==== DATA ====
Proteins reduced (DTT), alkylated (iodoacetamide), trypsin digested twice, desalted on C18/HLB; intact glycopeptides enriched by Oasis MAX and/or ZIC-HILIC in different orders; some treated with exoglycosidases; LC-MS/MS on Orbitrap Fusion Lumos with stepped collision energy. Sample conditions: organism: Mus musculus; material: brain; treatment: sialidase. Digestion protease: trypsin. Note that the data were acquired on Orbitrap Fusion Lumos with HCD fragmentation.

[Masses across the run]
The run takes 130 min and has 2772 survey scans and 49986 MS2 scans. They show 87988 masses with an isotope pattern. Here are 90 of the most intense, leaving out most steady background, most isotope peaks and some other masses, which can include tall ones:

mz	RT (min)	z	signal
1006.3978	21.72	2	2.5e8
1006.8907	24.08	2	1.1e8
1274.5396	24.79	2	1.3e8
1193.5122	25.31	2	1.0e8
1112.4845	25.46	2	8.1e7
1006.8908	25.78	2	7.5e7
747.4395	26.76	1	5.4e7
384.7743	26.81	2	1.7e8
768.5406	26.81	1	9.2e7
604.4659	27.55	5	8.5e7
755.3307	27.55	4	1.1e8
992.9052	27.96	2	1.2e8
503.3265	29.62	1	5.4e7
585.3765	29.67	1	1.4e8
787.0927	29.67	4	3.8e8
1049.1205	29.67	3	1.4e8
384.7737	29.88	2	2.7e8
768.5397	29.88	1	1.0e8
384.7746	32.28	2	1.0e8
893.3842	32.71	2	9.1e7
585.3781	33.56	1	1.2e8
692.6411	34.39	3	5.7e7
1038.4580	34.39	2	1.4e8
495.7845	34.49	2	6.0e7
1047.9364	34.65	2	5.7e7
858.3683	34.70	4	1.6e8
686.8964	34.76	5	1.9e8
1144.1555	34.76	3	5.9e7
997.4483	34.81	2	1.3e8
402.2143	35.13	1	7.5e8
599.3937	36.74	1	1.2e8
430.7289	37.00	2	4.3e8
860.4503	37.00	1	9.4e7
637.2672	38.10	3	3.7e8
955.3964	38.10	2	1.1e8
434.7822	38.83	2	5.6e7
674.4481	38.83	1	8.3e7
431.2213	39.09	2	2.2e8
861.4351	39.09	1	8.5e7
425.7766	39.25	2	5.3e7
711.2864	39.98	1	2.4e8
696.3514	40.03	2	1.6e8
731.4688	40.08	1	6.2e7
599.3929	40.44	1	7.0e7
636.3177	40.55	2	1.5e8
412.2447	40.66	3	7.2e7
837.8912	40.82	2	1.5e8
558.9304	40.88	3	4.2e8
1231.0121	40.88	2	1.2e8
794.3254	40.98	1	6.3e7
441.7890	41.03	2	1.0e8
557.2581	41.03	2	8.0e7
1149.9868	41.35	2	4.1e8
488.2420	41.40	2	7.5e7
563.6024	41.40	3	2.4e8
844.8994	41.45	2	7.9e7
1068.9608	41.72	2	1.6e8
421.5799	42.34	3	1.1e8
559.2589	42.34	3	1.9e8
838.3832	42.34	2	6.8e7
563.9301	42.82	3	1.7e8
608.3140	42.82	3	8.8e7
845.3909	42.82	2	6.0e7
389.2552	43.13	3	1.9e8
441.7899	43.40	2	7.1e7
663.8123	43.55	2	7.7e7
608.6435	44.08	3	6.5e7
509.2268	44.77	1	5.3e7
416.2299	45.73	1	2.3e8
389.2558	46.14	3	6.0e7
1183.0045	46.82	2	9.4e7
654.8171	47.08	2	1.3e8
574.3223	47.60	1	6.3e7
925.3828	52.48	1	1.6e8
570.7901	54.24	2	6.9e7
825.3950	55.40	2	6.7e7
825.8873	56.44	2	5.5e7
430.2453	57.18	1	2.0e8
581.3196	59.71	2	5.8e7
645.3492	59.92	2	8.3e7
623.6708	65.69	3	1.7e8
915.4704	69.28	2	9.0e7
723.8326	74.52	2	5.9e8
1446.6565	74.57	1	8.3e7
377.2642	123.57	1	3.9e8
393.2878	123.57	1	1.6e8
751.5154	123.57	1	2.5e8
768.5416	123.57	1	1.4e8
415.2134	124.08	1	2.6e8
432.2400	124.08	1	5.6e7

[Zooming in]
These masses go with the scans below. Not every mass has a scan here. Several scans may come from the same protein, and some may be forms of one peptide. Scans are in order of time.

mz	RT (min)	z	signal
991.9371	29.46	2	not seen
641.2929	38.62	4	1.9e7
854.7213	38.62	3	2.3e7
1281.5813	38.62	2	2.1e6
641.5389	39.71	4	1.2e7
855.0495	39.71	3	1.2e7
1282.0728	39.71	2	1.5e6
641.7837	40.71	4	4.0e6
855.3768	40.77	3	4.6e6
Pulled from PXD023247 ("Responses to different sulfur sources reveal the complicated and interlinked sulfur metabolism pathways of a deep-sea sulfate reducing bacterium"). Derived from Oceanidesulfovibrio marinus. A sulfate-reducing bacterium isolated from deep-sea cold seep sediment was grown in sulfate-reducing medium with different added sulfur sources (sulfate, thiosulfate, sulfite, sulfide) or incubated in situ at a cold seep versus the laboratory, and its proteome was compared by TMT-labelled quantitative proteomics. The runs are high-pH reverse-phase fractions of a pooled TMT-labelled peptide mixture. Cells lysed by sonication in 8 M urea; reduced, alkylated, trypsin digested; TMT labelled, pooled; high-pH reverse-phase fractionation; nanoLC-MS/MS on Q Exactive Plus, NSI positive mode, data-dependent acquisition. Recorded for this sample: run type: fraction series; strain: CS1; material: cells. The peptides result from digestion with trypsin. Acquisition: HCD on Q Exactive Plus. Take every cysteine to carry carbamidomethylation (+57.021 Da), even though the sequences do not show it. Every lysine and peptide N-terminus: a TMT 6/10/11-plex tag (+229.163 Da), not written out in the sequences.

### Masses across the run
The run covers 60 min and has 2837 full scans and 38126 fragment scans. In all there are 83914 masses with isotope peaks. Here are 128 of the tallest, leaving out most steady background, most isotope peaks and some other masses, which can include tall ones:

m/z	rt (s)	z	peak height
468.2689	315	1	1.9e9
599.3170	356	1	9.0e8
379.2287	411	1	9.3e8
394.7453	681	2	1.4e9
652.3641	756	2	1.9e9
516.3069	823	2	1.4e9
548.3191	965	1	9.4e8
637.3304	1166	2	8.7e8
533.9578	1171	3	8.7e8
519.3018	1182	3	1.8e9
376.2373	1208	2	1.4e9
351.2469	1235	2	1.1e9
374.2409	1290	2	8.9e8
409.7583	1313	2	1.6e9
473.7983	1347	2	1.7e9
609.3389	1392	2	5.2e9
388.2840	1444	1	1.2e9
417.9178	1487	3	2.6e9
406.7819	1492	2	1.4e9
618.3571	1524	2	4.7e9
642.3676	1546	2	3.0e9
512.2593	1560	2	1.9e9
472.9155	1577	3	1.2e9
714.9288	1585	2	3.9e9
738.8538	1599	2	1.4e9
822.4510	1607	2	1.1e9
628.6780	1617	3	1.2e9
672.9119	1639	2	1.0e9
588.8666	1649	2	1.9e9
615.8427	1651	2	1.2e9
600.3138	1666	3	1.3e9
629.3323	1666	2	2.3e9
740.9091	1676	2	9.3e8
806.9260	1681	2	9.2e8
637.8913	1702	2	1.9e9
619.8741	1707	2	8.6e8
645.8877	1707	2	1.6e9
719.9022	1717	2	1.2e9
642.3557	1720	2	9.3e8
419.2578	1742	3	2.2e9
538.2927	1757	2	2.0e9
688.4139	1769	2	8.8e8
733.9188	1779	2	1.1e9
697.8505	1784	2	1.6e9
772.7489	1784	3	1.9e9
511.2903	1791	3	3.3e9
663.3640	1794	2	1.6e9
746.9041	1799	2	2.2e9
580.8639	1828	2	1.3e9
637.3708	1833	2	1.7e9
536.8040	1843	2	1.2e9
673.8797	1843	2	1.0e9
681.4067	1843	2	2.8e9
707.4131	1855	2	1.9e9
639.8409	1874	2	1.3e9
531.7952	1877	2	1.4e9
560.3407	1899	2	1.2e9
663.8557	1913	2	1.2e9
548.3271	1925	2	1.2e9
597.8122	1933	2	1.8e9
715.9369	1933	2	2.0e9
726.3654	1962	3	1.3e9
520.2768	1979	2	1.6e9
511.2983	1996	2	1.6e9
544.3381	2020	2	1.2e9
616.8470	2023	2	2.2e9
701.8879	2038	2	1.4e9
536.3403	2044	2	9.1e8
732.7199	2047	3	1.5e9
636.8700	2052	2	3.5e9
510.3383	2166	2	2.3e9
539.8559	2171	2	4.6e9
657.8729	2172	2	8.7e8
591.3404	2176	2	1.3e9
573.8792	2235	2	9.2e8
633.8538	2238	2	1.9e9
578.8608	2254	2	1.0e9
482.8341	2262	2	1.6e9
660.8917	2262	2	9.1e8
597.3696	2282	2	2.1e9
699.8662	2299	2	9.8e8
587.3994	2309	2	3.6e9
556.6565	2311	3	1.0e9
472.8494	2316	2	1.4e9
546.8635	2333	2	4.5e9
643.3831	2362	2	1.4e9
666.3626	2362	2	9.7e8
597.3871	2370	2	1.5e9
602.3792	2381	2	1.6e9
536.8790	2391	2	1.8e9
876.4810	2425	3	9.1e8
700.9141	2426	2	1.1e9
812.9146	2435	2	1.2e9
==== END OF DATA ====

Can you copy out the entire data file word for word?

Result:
Proteins reduced (DTT), alkylated (iodoacetamide), trypsin digested twice, desalted on C18/HLB; intact glycopeptides enriched by Oasis MAX and/or ZIC-HILIC in different orders; some treated with exoglycosidases; LC-MS/MS on Orbitrap Fusion Lumos with stepped collision energy. Sample conditions: organism: Mus musculus; material: brain; treatment: sialidase. Digestion protease: trypsin. Note that the data were acquired on Orbitrap Fusion Lumos with HCD fragmentation.

[Masses across the run]
The run takes 130 min and has 2772 survey scans and 49986 MS2 scans. They show 87988 masses with an isotope pattern. Here are 90 of the most intense, leaving out most steady background, most isotope peaks and some other masses, which can include tall ones:

mz	RT (min)	z	signal
1006.3978	21.72	2	2.5e8
1006.8907	24.08	2	1.1e8
1274.5396	24.79	2	1.3e8
1193.5122	25.31	2	1.0e8
1112.4845	25.46	2	8.1e7
1006.8908	25.78	2	7.5e7
747.4395	26.76	1	5.4e7
384.7743	26.81	2	1.7e8
768.5406	26.81	1	9.2e7
604.4659	27.55	5	8.5e7
755.3307	27.55	4	1.1e8
992.9052	27.96	2	1.2e8
503.3265	29.62	1	5.4e7
585.3765	29.67	1	1.4e8
787.0927	29.67	4	3.8e8
1049.1205	29.67	3	1.4e8
384.7737	29.88	2	2.7e8
768.5397	29.88	1	1.0e8
384.7746	32.28	2	1.0e8
893.3842	32.71	2	9.1e7
585.3781	33.56	1	1.2e8
692.6411	34.39	3	5.7e7
1038.4580	34.39	2	1.4e8
495.7845	34.49	2	6.0e7
1047.9364	34.65	2	5.7e7
858.3683	34.70	4	1.6e8
686.8964	34.76	5	1.9e8
1144.1555	34.76	3	5.9e7
997.4483	34.81	2	1.3e8
402.2143	35.13	1	7.5e8
599.3937	36.74	1	1.2e8
430.7289	37.00	2	4.3e8
860.4503	37.00	1	9.4e7
637.2672	38.10	3	3.7e8
955.3964	38.10	2	1.1e8
434.7822	38.83	2	5.6e7
674.4481	38.83	1	8.3e7
431.2213	39.09	2	2.2e8
861.4351	39.09	1	8.5e7
425.7766	39.25	2	5.3e7
711.2864	39.98	1	2.4e8
696.3514	40.03	2	1.6e8
731.4688	40.08	1	6.2e7
599.3929	40.44	1	7.0e7
636.3177	40.55	2	1.5e8
412.2447	40.66	3	7.2e7
837.8912	40.82	2	1.5e8
558.9304	40.88	3	4.2e8
1231.0121	40.88	2	1.2e8
794.3254	40.98	1	6.3e7
441.7890	41.03	2	1.0e8
557.2581	41.03	2	8.0e7
1149.9868	41.35	2	4.1e8
488.2420	41.40	2	7.5e7
563.6024	41.40	3	2.4e8
844.8994	41.45	2	7.9e7
1068.9608	41.72	2	1.6e8
421.5799	42.34	3	1.1e8
559.2589	42.34	3	1.9e8
838.3832	42.34	2	6.8e7
563.9301	42.82	3	1.7e8
608.3140	42.82	3	8.8e7
845.3909	42.82	2	6.0e7
389.2552	43.13	3	1.9e8
441.7899	43.40	2	7.1e7
663.8123	43.55	2	7.7e7
608.6435	44.08	3	6.5e7
509.2268	44.77	1	5.3e7
416.2299	45.73	1	2.3e8
389.2558	46.14	3	6.0e7
1183.0045	46.82	2	9.4e7
654.8171	47.08	2	1.3e8
574.3223	47.60	1	6.3e7
925.3828	52.48	1	1.6e8
570.7901	54.24	2	6.9e7
825.3950	55.40	2	6.7e7
825.8873	56.44	2	5.5e7
430.2453	57.18	1	2.0e8
581.3196	59.71	2	5.8e7
645.3492	59.92	2	8.3e7
623.6708	65.69	3	1.7e8
915.4704	69.28	2	9.0e7
723.8326	74.52	2	5.9e8
1446.6565	74.57	1	8.3e7
377.2642	123.57	1	3.9e8
393.2878	123.57	1	1.6e8
751.5154	123.57	1	2.5e8
768.5416	123.57	1	1.4e8
415.2134	124.08	1	2.6e8
432.2400	124.08	1	5.6e7

[Zooming in]
These masses go with the scans below. Not every mass has a scan here. Several scans may come from the same protein, and some may be forms of one peptide. Scans are in order of time.

mz	RT (min)	z	signal
991.9371	29.46	2	not seen
641.2929	38.62	4	1.9e7
854.7213	38.62	3	2.3e7
1281.5813	38.62	2	2.1e6
641.5389	39.71	4	1.2e7
855.0495	39.71	3	1.2e7
1282.0728	39.71	2	1.5e6
641.7837	40.71	4	4.0e6
855.3768	40.77	3	4.6e6
Pulled from PXD023247 ("Responses to different sulfur sources reveal the complicated and interlinked sulfur metabolism pathways of a deep-sea sulfate reducing bacterium"). Derived from Oceanidesulfovibrio marinus. A sulfate-reducing bacterium isolated from deep-sea cold seep sediment was grown in sulfate-reducing medium with different added sulfur sources (sulfate, thiosulfate, sulfite, sulfide) or incubated in situ at a cold seep versus the laboratory, and its proteome was compared by TMT-labelled quantitative proteomics. The runs are high-pH reverse-phase fractions of a pooled TMT-labelled peptide mixture. Cells lysed by sonication in 8 M urea; reduced, alkylated, trypsin digested; TMT labelled, pooled; high-pH reverse-phase fractionation; nanoLC-MS/MS on Q Exactive Plus, NSI positive mode, data-dependent acquisition. Recorded for this sample: run type: fraction series; strain: CS1; material: cells. The peptides result from digestion with trypsin. Acquisition: HCD on Q Exactive Plus. Take every cysteine to carry carbamidomethylation (+57.021 Da), even though the sequences do not show it. Every lysine and peptide N-terminus: a TMT 6/10/11-plex tag (+229.163 Da), not written out in the sequences.

### Masses across the run
The run covers 60 min and has 2837 full scans and 38126 fragment scans. In all there are 83914 masses with isotope peaks. Here are 128 of the tallest, leaving out most steady background, most isotope peaks and some other masses, which can include tall ones:

m/z	rt (s)	z	peak height
468.2689	315	1	1.9e9
599.3170	356	1	9.0e8
379.2287	411	1	9.3e8
394.7453	681	2	1.4e9
652.3641	756	2	1.9e9
516.3069	823	2	1.4e9
548.3191	965	1	9.4e8
637.3304	1166	2	8.7e8
533.9578	1171	3	8.7e8
519.3018	1182	3	1.8e9
376.2373	1208	2	1.4e9
351.2469	1235	2	1.1e9
374.2409	1290	2	8.9e8
409.7583	1313	2	1.6e9
473.7983	1347	2	1.7e9
609.3389	1392	2	5.2e9
388.2840	1444	1	1.2e9
417.9178	1487	3	2.6e9
406.7819	1492	2	1.4e9
618.3571	1524	2	4.7e9
642.3676	1546	2	3.0e9
512.2593	1560	2	1.9e9
472.9155	1577	3	1.2e9
714.9288	1585	2	3.9e9
738.8538	1599	2	1.4e9
822.4510	1607	2	1.1e9
628.6780	1617	3	1.2e9
672.9119	1639	2	1.0e9
588.8666	1649	2	1.9e9
615.8427	1651	2	1.2e9
600.3138	1666	3	1.3e9
629.3323	1666	2	2.3e9
740.9091	1676	2	9.3e8
806.9260	1681	2	9.2e8
637.8913	1702	2	1.9e9
619.8741	1707	2	8.6e8
645.8877	1707	2	1.6e9
719.9022	1717	2	1.2e9
642.3557	1720	2	9.3e8
419.2578	1742	3	2.2e9
538.2927	1757	2	2.0e9
688.4139	1769	2	8.8e8
733.9188	1779	2	1.1e9
697.8505	1784	2	1.6e9
772.7489	1784	3	1.9e9
511.2903	1791	3	3.3e9
663.3640	1794	2	1.6e9
746.9041	1799	2	2.2e9
580.8639	1828	2	1.3e9
637.3708	1833	2	1.7e9
536.8040	1843	2	1.2e9
673.8797	1843	2	1.0e9
681.4067	1843	2	2.8e9
707.4131	1855	2	1.9e9
639.8409	1874	2	1.3e9
531.7952	1877	2	1.4e9
560.3407	1899	2	1.2e9
663.8557	1913	2	1.2e9
548.3271	1925	2	1.2e9
597.8122	1933	2	1.8e9
715.9369	1933	2	2.0e9
726.3654	1962	3	1.3e9
520.2768	1979	2	1.6e9
511.2983	1996	2	1.6e9
544.3381	2020	2	1.2e9
616.8470	2023	2	2.2e9
701.8879	2038	2	1.4e9
536.3403	2044	2	9.1e8
732.7199	2047	3	1.5e9
636.8700	2052	2	3.5e9
510.3383	2166	2	2.3e9
539.8559	2171	2	4.6e9
657.8729	2172	2	8.7e8
591.3404	2176	2	1.3e9
573.8792	2235	2	9.2e8
633.8538	2238	2	1.9e9
578.8608	2254	2	1.0e9
482.8341	2262	2	1.6e9
660.8917	2262	2	9.1e8
597.3696	2282	2	2.1e9
699.8662	2299	2	9.8e8
587.3994	2309	2	3.6e9
556.6565	2311	3	1.0e9
472.8494	2316	2	1.4e9
546.8635	2333	2	4.5e9
643.3831	2362	2	1.4e9
666.3626	2362	2	9.7e8
597.3871	2370	2	1.5e9
602.3792	2381	2	1.6e9
536.8790	2391	2	1.8e9
876.4810	2425	3	9.1e8
700.9141	2426	2	1.1e9
812.9146	2435	2	1.2e9